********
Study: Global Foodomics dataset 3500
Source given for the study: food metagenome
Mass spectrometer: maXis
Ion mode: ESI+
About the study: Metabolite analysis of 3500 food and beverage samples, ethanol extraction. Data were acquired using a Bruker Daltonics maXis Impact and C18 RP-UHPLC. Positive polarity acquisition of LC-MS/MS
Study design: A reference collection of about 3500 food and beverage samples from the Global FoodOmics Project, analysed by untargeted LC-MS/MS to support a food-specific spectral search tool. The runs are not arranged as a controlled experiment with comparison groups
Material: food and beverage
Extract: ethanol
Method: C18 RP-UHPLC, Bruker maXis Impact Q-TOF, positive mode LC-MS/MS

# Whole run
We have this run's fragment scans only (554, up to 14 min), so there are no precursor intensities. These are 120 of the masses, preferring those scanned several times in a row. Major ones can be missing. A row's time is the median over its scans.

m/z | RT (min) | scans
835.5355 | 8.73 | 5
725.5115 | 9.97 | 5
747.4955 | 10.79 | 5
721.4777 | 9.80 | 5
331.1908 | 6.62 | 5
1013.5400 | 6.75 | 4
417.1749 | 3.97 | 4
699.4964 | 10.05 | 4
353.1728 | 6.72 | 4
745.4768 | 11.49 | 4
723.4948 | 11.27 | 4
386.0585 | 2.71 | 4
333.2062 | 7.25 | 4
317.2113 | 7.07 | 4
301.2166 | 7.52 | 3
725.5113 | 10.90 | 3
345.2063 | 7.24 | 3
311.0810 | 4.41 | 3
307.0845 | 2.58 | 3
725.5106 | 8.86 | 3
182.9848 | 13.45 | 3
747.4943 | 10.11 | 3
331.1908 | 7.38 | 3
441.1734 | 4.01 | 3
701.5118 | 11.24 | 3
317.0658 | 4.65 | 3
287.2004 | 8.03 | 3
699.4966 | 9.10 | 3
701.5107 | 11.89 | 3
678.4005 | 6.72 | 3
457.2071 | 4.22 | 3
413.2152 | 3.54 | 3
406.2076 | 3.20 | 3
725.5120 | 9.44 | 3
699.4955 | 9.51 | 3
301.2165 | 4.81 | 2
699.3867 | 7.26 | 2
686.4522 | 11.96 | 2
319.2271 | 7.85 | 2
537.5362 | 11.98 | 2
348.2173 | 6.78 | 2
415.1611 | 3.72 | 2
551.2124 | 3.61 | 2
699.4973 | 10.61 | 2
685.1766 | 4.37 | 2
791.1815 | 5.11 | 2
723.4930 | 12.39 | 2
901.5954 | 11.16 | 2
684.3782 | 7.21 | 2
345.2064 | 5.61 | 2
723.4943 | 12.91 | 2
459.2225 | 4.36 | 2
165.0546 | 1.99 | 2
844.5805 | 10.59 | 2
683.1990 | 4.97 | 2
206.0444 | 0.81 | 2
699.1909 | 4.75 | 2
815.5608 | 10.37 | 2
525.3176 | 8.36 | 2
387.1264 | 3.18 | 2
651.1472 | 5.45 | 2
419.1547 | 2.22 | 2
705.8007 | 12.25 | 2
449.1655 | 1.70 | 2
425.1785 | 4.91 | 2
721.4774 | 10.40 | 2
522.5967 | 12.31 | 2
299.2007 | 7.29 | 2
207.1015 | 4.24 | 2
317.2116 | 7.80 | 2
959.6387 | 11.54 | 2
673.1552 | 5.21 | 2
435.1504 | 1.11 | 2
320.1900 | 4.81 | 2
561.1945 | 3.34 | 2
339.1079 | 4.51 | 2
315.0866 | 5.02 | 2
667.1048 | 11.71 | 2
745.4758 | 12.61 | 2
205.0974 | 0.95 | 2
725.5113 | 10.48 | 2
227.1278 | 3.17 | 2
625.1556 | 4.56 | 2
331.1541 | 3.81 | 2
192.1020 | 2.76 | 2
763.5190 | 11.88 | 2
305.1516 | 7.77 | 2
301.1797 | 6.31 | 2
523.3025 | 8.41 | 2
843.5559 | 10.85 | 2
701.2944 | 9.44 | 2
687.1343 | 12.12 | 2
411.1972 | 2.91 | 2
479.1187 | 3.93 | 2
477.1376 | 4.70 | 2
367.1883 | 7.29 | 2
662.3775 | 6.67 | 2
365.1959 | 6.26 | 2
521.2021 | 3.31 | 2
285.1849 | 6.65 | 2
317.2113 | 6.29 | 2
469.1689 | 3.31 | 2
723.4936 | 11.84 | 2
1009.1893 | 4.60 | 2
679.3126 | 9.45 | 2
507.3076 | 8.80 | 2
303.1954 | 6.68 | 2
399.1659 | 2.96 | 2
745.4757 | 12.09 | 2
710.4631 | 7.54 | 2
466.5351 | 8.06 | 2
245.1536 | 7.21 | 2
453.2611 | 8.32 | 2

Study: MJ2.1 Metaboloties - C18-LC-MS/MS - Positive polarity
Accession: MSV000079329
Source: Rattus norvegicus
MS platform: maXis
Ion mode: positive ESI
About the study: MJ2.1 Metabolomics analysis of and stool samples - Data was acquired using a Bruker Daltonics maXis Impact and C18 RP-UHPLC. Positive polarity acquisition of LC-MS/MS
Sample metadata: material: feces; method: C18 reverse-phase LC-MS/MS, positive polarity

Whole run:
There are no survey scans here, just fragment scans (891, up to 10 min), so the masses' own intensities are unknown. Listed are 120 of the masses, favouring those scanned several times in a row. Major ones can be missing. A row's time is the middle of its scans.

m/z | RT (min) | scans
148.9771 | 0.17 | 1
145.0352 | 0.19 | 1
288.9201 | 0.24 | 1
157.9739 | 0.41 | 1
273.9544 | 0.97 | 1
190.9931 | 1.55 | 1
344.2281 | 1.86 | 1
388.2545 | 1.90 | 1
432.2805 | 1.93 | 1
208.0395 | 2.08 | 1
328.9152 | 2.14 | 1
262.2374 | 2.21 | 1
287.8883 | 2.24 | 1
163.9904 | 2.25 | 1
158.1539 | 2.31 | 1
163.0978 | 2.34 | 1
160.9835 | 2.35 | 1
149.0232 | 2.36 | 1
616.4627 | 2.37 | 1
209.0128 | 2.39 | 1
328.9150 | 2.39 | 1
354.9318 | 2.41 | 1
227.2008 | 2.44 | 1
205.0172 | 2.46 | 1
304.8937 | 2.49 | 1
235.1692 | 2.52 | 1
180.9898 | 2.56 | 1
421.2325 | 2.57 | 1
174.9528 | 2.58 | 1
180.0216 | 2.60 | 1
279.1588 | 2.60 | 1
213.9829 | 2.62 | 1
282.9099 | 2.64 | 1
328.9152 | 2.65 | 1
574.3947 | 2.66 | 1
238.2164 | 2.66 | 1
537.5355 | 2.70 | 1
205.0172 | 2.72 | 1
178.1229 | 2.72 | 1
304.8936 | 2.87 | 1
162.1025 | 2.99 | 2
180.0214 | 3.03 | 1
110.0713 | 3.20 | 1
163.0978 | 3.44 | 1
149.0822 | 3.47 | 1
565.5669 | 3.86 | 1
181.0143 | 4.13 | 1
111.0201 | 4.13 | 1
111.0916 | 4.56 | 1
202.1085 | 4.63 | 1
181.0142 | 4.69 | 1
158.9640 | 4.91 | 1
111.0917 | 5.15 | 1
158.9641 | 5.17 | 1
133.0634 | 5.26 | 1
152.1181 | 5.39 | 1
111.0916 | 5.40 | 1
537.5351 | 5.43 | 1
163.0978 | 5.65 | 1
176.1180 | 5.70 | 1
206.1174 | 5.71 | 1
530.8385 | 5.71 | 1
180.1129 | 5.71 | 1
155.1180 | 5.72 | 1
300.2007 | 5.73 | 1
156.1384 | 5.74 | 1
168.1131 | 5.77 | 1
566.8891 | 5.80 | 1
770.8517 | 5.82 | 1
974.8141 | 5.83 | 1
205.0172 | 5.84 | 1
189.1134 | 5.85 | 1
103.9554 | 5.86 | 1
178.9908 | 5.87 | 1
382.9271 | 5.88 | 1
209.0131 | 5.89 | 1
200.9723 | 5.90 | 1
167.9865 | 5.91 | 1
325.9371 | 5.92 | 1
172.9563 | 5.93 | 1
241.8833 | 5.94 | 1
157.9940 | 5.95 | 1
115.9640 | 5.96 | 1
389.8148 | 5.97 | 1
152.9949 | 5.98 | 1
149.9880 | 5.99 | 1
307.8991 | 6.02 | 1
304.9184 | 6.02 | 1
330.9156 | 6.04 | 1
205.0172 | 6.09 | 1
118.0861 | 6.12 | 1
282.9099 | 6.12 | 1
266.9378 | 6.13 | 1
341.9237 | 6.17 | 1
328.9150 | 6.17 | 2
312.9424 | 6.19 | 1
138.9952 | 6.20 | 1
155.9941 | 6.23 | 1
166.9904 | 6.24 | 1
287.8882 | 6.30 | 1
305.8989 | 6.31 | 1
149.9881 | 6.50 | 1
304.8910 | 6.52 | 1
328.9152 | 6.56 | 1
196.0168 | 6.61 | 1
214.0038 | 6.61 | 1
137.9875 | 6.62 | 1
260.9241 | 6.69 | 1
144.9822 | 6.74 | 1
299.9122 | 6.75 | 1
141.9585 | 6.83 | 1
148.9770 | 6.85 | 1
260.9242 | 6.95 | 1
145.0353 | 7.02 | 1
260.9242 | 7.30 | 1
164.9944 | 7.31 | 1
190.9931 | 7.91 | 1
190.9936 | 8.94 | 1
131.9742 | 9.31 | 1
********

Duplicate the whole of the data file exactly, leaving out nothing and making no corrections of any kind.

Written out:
Study: Global Foodomics dataset 3500
Source given for the study: food metagenome
Mass spectrometer: maXis
Ion mode: ESI+
About the study: Metabolite analysis of 3500 food and beverage samples, ethanol extraction. Data were acquired using a Bruker Daltonics maXis Impact and C18 RP-UHPLC. Positive polarity acquisition of LC-MS/MS
Study design: A reference collection of about 3500 food and beverage samples from the Global FoodOmics Project, analysed by untargeted LC-MS/MS to support a food-specific spectral search tool. The runs are not arranged as a controlled experiment with comparison groups
Material: food and beverage
Extract: ethanol
Method: C18 RP-UHPLC, Bruker maXis Impact Q-TOF, positive mode LC-MS/MS

# Whole run
We have this run's fragment scans only (554, up to 14 min), so there are no precursor intensities. These are 120 of the masses, preferring those scanned several times in a row. Major ones can be missing. A row's time is the median over its scans.

m/z | RT (min) | scans
835.5355 | 8.73 | 5
725.5115 | 9.97 | 5
747.4955 | 10.79 | 5
721.4777 | 9.80 | 5
331.1908 | 6.62 | 5
1013.5400 | 6.75 | 4
417.1749 | 3.97 | 4
699.4964 | 10.05 | 4
353.1728 | 6.72 | 4
745.4768 | 11.49 | 4
723.4948 | 11.27 | 4
386.0585 | 2.71 | 4
333.2062 | 7.25 | 4
317.2113 | 7.07 | 4
301.2166 | 7.52 | 3
725.5113 | 10.90 | 3
345.2063 | 7.24 | 3
311.0810 | 4.41 | 3
307.0845 | 2.58 | 3
725.5106 | 8.86 | 3
182.9848 | 13.45 | 3
747.4943 | 10.11 | 3
331.1908 | 7.38 | 3
441.1734 | 4.01 | 3
701.5118 | 11.24 | 3
317.0658 | 4.65 | 3
287.2004 | 8.03 | 3
699.4966 | 9.10 | 3
701.5107 | 11.89 | 3
678.4005 | 6.72 | 3
457.2071 | 4.22 | 3
413.2152 | 3.54 | 3
406.2076 | 3.20 | 3
725.5120 | 9.44 | 3
699.4955 | 9.51 | 3
301.2165 | 4.81 | 2
699.3867 | 7.26 | 2
686.4522 | 11.96 | 2
319.2271 | 7.85 | 2
537.5362 | 11.98 | 2
348.2173 | 6.78 | 2
415.1611 | 3.72 | 2
551.2124 | 3.61 | 2
699.4973 | 10.61 | 2
685.1766 | 4.37 | 2
791.1815 | 5.11 | 2
723.4930 | 12.39 | 2
901.5954 | 11.16 | 2
684.3782 | 7.21 | 2
345.2064 | 5.61 | 2
723.4943 | 12.91 | 2
459.2225 | 4.36 | 2
165.0546 | 1.99 | 2
844.5805 | 10.59 | 2
683.1990 | 4.97 | 2
206.0444 | 0.81 | 2
699.1909 | 4.75 | 2
815.5608 | 10.37 | 2
525.3176 | 8.36 | 2
387.1264 | 3.18 | 2
651.1472 | 5.45 | 2
419.1547 | 2.22 | 2
705.8007 | 12.25 | 2
449.1655 | 1.70 | 2
425.1785 | 4.91 | 2
721.4774 | 10.40 | 2
522.5967 | 12.31 | 2
299.2007 | 7.29 | 2
207.1015 | 4.24 | 2
317.2116 | 7.80 | 2
959.6387 | 11.54 | 2
673.1552 | 5.21 | 2
435.1504 | 1.11 | 2
320.1900 | 4.81 | 2
561.1945 | 3.34 | 2
339.1079 | 4.51 | 2
315.0866 | 5.02 | 2
667.1048 | 11.71 | 2
745.4758 | 12.61 | 2
205.0974 | 0.95 | 2
725.5113 | 10.48 | 2
227.1278 | 3.17 | 2
625.1556 | 4.56 | 2
331.1541 | 3.81 | 2
192.1020 | 2.76 | 2
763.5190 | 11.88 | 2
305.1516 | 7.77 | 2
301.1797 | 6.31 | 2
523.3025 | 8.41 | 2
843.5559 | 10.85 | 2
701.2944 | 9.44 | 2
687.1343 | 12.12 | 2
411.1972 | 2.91 | 2
479.1187 | 3.93 | 2
477.1376 | 4.70 | 2
367.1883 | 7.29 | 2
662.3775 | 6.67 | 2
365.1959 | 6.26 | 2
521.2021 | 3.31 | 2
285.1849 | 6.65 | 2
317.2113 | 6.29 | 2
469.1689 | 3.31 | 2
723.4936 | 11.84 | 2
1009.1893 | 4.60 | 2
679.3126 | 9.45 | 2
507.3076 | 8.80 | 2
303.1954 | 6.68 | 2
399.1659 | 2.96 | 2
745.4757 | 12.09 | 2
710.4631 | 7.54 | 2
466.5351 | 8.06 | 2
245.1536 | 7.21 | 2
453.2611 | 8.32 | 2

Study: MJ2.1 Metaboloties - C18-LC-MS/MS - Positive polarity
Accession: MSV000079329
Source: Rattus norvegicus
MS platform: maXis
Ion mode: positive ESI
About the study: MJ2.1 Metabolomics analysis of and stool samples - Data was acquired using a Bruker Daltonics maXis Impact and C18 RP-UHPLC. Positive polarity acquisition of LC-MS/MS
Sample metadata: material: feces; method: C18 reverse-phase LC-MS/MS, positive polarity

Whole run:
There are no survey scans here, just fragment scans (891, up to 10 min), so the masses' own intensities are unknown. Listed are 120 of the masses, favouring those scanned several times in a row. Major ones can be missing. A row's time is the middle of its scans.

m/z | RT (min) | scans
148.9771 | 0.17 | 1
145.0352 | 0.19 | 1
288.9201 | 0.24 | 1
157.9739 | 0.41 | 1
273.9544 | 0.97 | 1
190.9931 | 1.55 | 1
344.2281 | 1.86 | 1
388.2545 | 1.90 | 1
432.2805 | 1.93 | 1
208.0395 | 2.08 | 1
328.9152 | 2.14 | 1
262.2374 | 2.21 | 1
287.8883 | 2.24 | 1
163.9904 | 2.25 | 1
158.1539 | 2.31 | 1
163.0978 | 2.34 | 1
160.9835 | 2.35 | 1
149.0232 | 2.36 | 1
616.4627 | 2.37 | 1
209.0128 | 2.39 | 1
328.9150 | 2.39 | 1
354.9318 | 2.41 | 1
227.2008 | 2.44 | 1
205.0172 | 2.46 | 1
304.8937 | 2.49 | 1
235.1692 | 2.52 | 1
180.9898 | 2.56 | 1
421.2325 | 2.57 | 1
174.9528 | 2.58 | 1
180.0216 | 2.60 | 1
279.1588 | 2.60 | 1
213.9829 | 2.62 | 1
282.9099 | 2.64 | 1
328.9152 | 2.65 | 1
574.3947 | 2.66 | 1
238.2164 | 2.66 | 1
537.5355 | 2.70 | 1
205.0172 | 2.72 | 1
178.1229 | 2.72 | 1
304.8936 | 2.87 | 1
162.1025 | 2.99 | 2
180.0214 | 3.03 | 1
110.0713 | 3.20 | 1
163.0978 | 3.44 | 1
149.0822 | 3.47 | 1
565.5669 | 3.86 | 1
181.0143 | 4.13 | 1
111.0201 | 4.13 | 1
111.0916 | 4.56 | 1
202.1085 | 4.63 | 1
181.0142 | 4.69 | 1
158.9640 | 4.91 | 1
111.0917 | 5.15 | 1
158.9641 | 5.17 | 1
133.0634 | 5.26 | 1
152.1181 | 5.39 | 1
111.0916 | 5.40 | 1
537.5351 | 5.43 | 1
163.0978 | 5.65 | 1
176.1180 | 5.70 | 1
206.1174 | 5.71 | 1
530.8385 | 5.71 | 1
180.1129 | 5.71 | 1
155.1180 | 5.72 | 1
300.2007 | 5.73 | 1
156.1384 | 5.74 | 1
168.1131 | 5.77 | 1
566.8891 | 5.80 | 1
770.8517 | 5.82 | 1
974.8141 | 5.83 | 1
205.0172 | 5.84 | 1
189.1134 | 5.85 | 1
103.9554 | 5.86 | 1
178.9908 | 5.87 | 1
382.9271 | 5.88 | 1
209.0131 | 5.89 | 1
200.9723 | 5.90 | 1
167.9865 | 5.91 | 1
325.9371 | 5.92 | 1
172.9563 | 5.93 | 1
241.8833 | 5.94 | 1
157.9940 | 5.95 | 1
115.9640 | 5.96 | 1
389.8148 | 5.97 | 1
152.9949 | 5.98 | 1
149.9880 | 5.99 | 1
307.8991 | 6.02 | 1
304.9184 | 6.02 | 1
330.9156 | 6.04 | 1
205.0172 | 6.09 | 1
118.0861 | 6.12 | 1
282.9099 | 6.12 | 1
266.9378 | 6.13 | 1
341.9237 | 6.17 | 1
328.9150 | 6.17 | 2
312.9424 | 6.19 | 1
138.9952 | 6.20 | 1
155.9941 | 6.23 | 1
166.9904 | 6.24 | 1
287.8882 | 6.30 | 1
305.8989 | 6.31 | 1
149.9881 | 6.50 | 1
304.8910 | 6.52 | 1
328.9152 | 6.56 | 1
196.0168 | 6.61 | 1
214.0038 | 6.61 | 1
137.9875 | 6.62 | 1
260.9241 | 6.69 | 1
144.9822 | 6.74 | 1
299.9122 | 6.75 | 1
141.9585 | 6.83 | 1
148.9770 | 6.85 | 1
260.9242 | 6.95 | 1
145.0353 | 7.02 | 1
260.9242 | 7.30 | 1
164.9944 | 7.31 | 1
190.9931 | 7.91 | 1
190.9936 | 8.94 | 1
131.9742 | 9.31 | 1